The Minnesota Angel Tax Credit, which provides a 25 percent credit for investments to qualified Minnesota-owned businesses, has been successful: Since 2010, it has attracted $318 million of investment for 347 companies.
But the program has had a bit of a problem. In its first few years, it seemed to overwhelmingly benefit companies run by white men in the Twin Cities metro (admittedly a majority of all Minnesota businesses).
So in 2015, the Minnesota Department of Employment and Economic Development, which runs the tax credit, set aside $7.5 million of the program’s annual $15.5 million largesse for businesses owned by women and minorities or based in Greater Minnesota.
The results were mixed. The program funded 10 women-owned, 13 minority-owned and 13 Greater Minnesota-based businesses, for a total of 33 of 114 overall. But the companies used $4.4 million of the $7.5 million available. On Oct. 1, the remaining $3.1 million, per rules DEED implemented, was returned to the general pool for all qualified companies to access.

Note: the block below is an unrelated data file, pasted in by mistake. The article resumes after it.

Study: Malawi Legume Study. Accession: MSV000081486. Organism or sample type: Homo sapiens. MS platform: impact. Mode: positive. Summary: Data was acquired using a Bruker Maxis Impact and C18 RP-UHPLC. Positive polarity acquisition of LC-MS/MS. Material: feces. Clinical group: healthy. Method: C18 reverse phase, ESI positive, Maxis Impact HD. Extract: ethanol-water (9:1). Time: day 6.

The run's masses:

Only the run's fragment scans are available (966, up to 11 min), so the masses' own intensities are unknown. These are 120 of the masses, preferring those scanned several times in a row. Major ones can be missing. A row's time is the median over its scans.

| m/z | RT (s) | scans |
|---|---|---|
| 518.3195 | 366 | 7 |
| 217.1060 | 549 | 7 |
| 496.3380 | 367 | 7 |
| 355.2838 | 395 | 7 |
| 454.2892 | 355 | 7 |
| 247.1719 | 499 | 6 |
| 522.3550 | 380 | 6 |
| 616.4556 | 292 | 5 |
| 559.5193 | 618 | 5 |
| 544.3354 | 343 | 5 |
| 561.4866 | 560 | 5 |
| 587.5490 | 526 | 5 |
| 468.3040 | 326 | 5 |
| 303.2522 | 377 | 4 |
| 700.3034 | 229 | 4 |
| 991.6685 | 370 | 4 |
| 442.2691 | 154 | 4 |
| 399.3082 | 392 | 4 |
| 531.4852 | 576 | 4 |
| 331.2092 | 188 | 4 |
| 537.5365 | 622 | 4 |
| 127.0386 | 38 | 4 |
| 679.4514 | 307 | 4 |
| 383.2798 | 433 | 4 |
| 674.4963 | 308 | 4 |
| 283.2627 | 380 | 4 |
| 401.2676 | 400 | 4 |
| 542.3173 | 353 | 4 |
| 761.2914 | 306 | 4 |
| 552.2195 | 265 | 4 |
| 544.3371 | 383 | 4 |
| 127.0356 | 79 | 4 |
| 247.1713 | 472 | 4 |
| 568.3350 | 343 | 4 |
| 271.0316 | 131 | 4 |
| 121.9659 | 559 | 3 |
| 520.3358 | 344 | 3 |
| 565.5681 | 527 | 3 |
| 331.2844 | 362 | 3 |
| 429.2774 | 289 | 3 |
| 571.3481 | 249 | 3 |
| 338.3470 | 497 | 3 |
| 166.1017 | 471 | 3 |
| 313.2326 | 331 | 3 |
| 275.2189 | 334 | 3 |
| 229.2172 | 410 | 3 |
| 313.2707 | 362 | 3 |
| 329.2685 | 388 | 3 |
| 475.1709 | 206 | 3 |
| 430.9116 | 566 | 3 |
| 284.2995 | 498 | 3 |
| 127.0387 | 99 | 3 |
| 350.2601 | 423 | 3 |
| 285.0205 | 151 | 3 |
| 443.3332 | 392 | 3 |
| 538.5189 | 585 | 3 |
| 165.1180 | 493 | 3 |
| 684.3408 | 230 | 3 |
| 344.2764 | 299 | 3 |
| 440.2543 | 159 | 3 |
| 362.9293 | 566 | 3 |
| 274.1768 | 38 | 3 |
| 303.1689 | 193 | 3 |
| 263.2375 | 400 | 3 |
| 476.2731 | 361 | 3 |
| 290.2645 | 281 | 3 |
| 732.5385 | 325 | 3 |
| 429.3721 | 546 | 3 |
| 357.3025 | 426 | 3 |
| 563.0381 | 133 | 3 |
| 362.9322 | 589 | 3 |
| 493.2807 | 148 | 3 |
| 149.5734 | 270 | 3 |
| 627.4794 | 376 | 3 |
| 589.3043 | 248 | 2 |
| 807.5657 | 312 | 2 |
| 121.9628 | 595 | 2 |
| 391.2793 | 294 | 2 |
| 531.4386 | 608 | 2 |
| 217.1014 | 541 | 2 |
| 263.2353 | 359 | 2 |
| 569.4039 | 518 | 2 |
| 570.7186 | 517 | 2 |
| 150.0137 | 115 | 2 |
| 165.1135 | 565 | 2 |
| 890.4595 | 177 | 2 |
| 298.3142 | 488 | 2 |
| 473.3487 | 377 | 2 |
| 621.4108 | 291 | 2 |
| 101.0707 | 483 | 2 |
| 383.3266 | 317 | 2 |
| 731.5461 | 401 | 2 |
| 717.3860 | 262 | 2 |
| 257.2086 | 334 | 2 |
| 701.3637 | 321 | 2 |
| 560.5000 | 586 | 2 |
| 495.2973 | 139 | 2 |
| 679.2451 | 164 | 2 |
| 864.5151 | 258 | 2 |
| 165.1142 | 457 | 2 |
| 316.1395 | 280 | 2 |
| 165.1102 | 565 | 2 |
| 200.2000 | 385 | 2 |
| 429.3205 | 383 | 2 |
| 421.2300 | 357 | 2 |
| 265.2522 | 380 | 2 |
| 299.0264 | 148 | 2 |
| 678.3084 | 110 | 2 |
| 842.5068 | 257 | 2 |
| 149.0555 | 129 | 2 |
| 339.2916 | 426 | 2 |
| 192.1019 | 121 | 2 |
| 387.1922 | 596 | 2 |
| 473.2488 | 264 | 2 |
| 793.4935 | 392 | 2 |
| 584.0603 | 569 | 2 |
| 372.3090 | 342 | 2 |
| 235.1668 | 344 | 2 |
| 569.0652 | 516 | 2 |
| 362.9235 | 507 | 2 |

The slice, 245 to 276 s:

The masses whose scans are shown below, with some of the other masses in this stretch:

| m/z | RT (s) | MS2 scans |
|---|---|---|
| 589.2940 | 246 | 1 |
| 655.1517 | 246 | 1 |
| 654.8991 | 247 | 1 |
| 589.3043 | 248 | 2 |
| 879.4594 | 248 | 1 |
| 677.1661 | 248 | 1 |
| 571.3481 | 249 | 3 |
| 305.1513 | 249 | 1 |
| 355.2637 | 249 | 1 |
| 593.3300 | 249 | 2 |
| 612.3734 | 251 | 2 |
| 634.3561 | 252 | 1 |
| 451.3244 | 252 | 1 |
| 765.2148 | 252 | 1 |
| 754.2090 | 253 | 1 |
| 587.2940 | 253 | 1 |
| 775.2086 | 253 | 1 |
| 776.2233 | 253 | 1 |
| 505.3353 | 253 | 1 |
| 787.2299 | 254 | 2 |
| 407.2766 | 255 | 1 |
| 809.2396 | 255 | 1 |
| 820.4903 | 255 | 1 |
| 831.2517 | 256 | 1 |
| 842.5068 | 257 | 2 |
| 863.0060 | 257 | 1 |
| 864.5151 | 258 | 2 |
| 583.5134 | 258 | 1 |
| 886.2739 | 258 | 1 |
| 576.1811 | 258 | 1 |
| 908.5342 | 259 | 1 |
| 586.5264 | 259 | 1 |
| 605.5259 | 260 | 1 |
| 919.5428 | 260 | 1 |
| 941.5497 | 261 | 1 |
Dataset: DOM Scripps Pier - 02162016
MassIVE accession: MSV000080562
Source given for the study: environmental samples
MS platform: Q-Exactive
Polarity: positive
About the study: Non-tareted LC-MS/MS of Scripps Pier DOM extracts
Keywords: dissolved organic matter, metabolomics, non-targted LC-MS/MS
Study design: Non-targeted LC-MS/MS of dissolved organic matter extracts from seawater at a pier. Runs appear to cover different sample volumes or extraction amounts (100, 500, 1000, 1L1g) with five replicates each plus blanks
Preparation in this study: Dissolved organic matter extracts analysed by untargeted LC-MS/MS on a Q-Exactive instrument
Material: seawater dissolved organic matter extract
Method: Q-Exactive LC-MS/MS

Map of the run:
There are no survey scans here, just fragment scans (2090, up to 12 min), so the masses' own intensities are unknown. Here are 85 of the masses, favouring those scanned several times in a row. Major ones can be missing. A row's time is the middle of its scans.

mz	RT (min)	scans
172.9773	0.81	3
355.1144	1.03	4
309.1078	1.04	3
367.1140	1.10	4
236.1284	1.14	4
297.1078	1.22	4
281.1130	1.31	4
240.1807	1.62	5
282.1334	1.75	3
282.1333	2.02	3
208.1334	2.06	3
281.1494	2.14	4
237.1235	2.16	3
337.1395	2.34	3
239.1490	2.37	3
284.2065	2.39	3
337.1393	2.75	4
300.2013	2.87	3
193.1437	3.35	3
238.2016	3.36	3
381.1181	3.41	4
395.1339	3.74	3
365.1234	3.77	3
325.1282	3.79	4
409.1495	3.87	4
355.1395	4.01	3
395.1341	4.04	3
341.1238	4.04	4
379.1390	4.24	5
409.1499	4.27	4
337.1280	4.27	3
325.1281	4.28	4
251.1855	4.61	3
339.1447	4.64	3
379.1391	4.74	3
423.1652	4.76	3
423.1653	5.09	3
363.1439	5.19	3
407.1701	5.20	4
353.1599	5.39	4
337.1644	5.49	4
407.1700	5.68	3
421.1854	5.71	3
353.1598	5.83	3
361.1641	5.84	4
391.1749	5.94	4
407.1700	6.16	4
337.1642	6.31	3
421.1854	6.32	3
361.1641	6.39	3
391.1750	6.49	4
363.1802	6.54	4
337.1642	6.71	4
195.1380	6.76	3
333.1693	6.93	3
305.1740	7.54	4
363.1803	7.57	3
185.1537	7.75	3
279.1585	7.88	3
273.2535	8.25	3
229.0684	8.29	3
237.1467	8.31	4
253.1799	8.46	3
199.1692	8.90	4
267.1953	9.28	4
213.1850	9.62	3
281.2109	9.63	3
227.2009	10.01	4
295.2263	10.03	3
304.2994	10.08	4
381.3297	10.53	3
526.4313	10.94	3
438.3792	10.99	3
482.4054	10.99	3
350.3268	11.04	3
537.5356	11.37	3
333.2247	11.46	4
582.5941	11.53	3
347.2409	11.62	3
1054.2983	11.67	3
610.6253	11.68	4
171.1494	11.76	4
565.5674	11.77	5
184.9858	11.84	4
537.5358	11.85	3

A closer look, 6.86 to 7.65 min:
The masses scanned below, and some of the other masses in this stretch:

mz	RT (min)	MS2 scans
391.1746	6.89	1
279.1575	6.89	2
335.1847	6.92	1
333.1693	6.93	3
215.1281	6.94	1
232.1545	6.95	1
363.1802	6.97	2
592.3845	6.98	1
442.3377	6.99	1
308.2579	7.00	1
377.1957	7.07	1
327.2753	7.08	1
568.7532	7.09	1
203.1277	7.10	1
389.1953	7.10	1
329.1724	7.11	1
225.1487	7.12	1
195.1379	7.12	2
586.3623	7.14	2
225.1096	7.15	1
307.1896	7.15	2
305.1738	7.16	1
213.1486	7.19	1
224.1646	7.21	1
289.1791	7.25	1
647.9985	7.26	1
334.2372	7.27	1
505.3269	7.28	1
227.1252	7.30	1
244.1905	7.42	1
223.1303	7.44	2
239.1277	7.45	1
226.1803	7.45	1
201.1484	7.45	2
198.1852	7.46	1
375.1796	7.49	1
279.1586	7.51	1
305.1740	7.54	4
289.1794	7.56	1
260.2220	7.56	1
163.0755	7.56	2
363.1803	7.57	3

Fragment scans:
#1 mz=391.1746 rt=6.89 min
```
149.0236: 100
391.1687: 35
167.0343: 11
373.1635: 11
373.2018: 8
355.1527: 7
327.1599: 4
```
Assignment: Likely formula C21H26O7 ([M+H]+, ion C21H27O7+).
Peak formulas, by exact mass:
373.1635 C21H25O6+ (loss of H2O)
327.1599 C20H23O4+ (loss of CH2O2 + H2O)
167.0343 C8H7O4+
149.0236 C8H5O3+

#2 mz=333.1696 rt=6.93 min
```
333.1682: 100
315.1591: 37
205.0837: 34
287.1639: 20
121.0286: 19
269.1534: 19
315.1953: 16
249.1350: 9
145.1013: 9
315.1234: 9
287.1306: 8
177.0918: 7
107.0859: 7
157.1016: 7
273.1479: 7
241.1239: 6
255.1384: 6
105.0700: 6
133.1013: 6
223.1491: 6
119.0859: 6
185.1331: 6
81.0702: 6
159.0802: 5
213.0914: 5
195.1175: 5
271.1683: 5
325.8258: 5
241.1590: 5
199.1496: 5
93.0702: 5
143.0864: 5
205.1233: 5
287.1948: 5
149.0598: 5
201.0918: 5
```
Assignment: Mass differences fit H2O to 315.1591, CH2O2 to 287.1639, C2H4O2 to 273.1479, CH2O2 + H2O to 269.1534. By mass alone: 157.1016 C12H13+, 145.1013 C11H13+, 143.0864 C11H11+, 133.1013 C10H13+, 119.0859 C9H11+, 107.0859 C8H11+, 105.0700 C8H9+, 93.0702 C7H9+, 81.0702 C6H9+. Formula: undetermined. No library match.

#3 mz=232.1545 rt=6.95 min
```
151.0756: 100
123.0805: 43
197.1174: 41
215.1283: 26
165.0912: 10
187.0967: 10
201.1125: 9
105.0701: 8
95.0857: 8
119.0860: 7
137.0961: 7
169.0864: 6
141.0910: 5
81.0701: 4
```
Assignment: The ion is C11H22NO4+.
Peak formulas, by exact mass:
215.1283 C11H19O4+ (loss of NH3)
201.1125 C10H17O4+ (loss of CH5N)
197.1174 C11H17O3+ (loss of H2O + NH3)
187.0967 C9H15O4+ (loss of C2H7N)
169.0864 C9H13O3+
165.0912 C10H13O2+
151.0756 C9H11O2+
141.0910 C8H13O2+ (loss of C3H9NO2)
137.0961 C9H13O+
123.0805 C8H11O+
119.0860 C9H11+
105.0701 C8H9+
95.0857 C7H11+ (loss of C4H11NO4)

The silver lining: The Angel Tax Credit is so popular that the entire pot is frequently spent by February or March. A second infusion of cash later in the year adds another opportunity for businesses that weren’t ready for investment at the beginning of the year.
The set-aside credits remain in place for 2016, and the program overall remains popular. So far, DEED has approved $3.8 million in tax credits. Of that, $400,000 has been for underrepresented businesses.
The program sunsets after 2016, but DEED is looking to renew the program.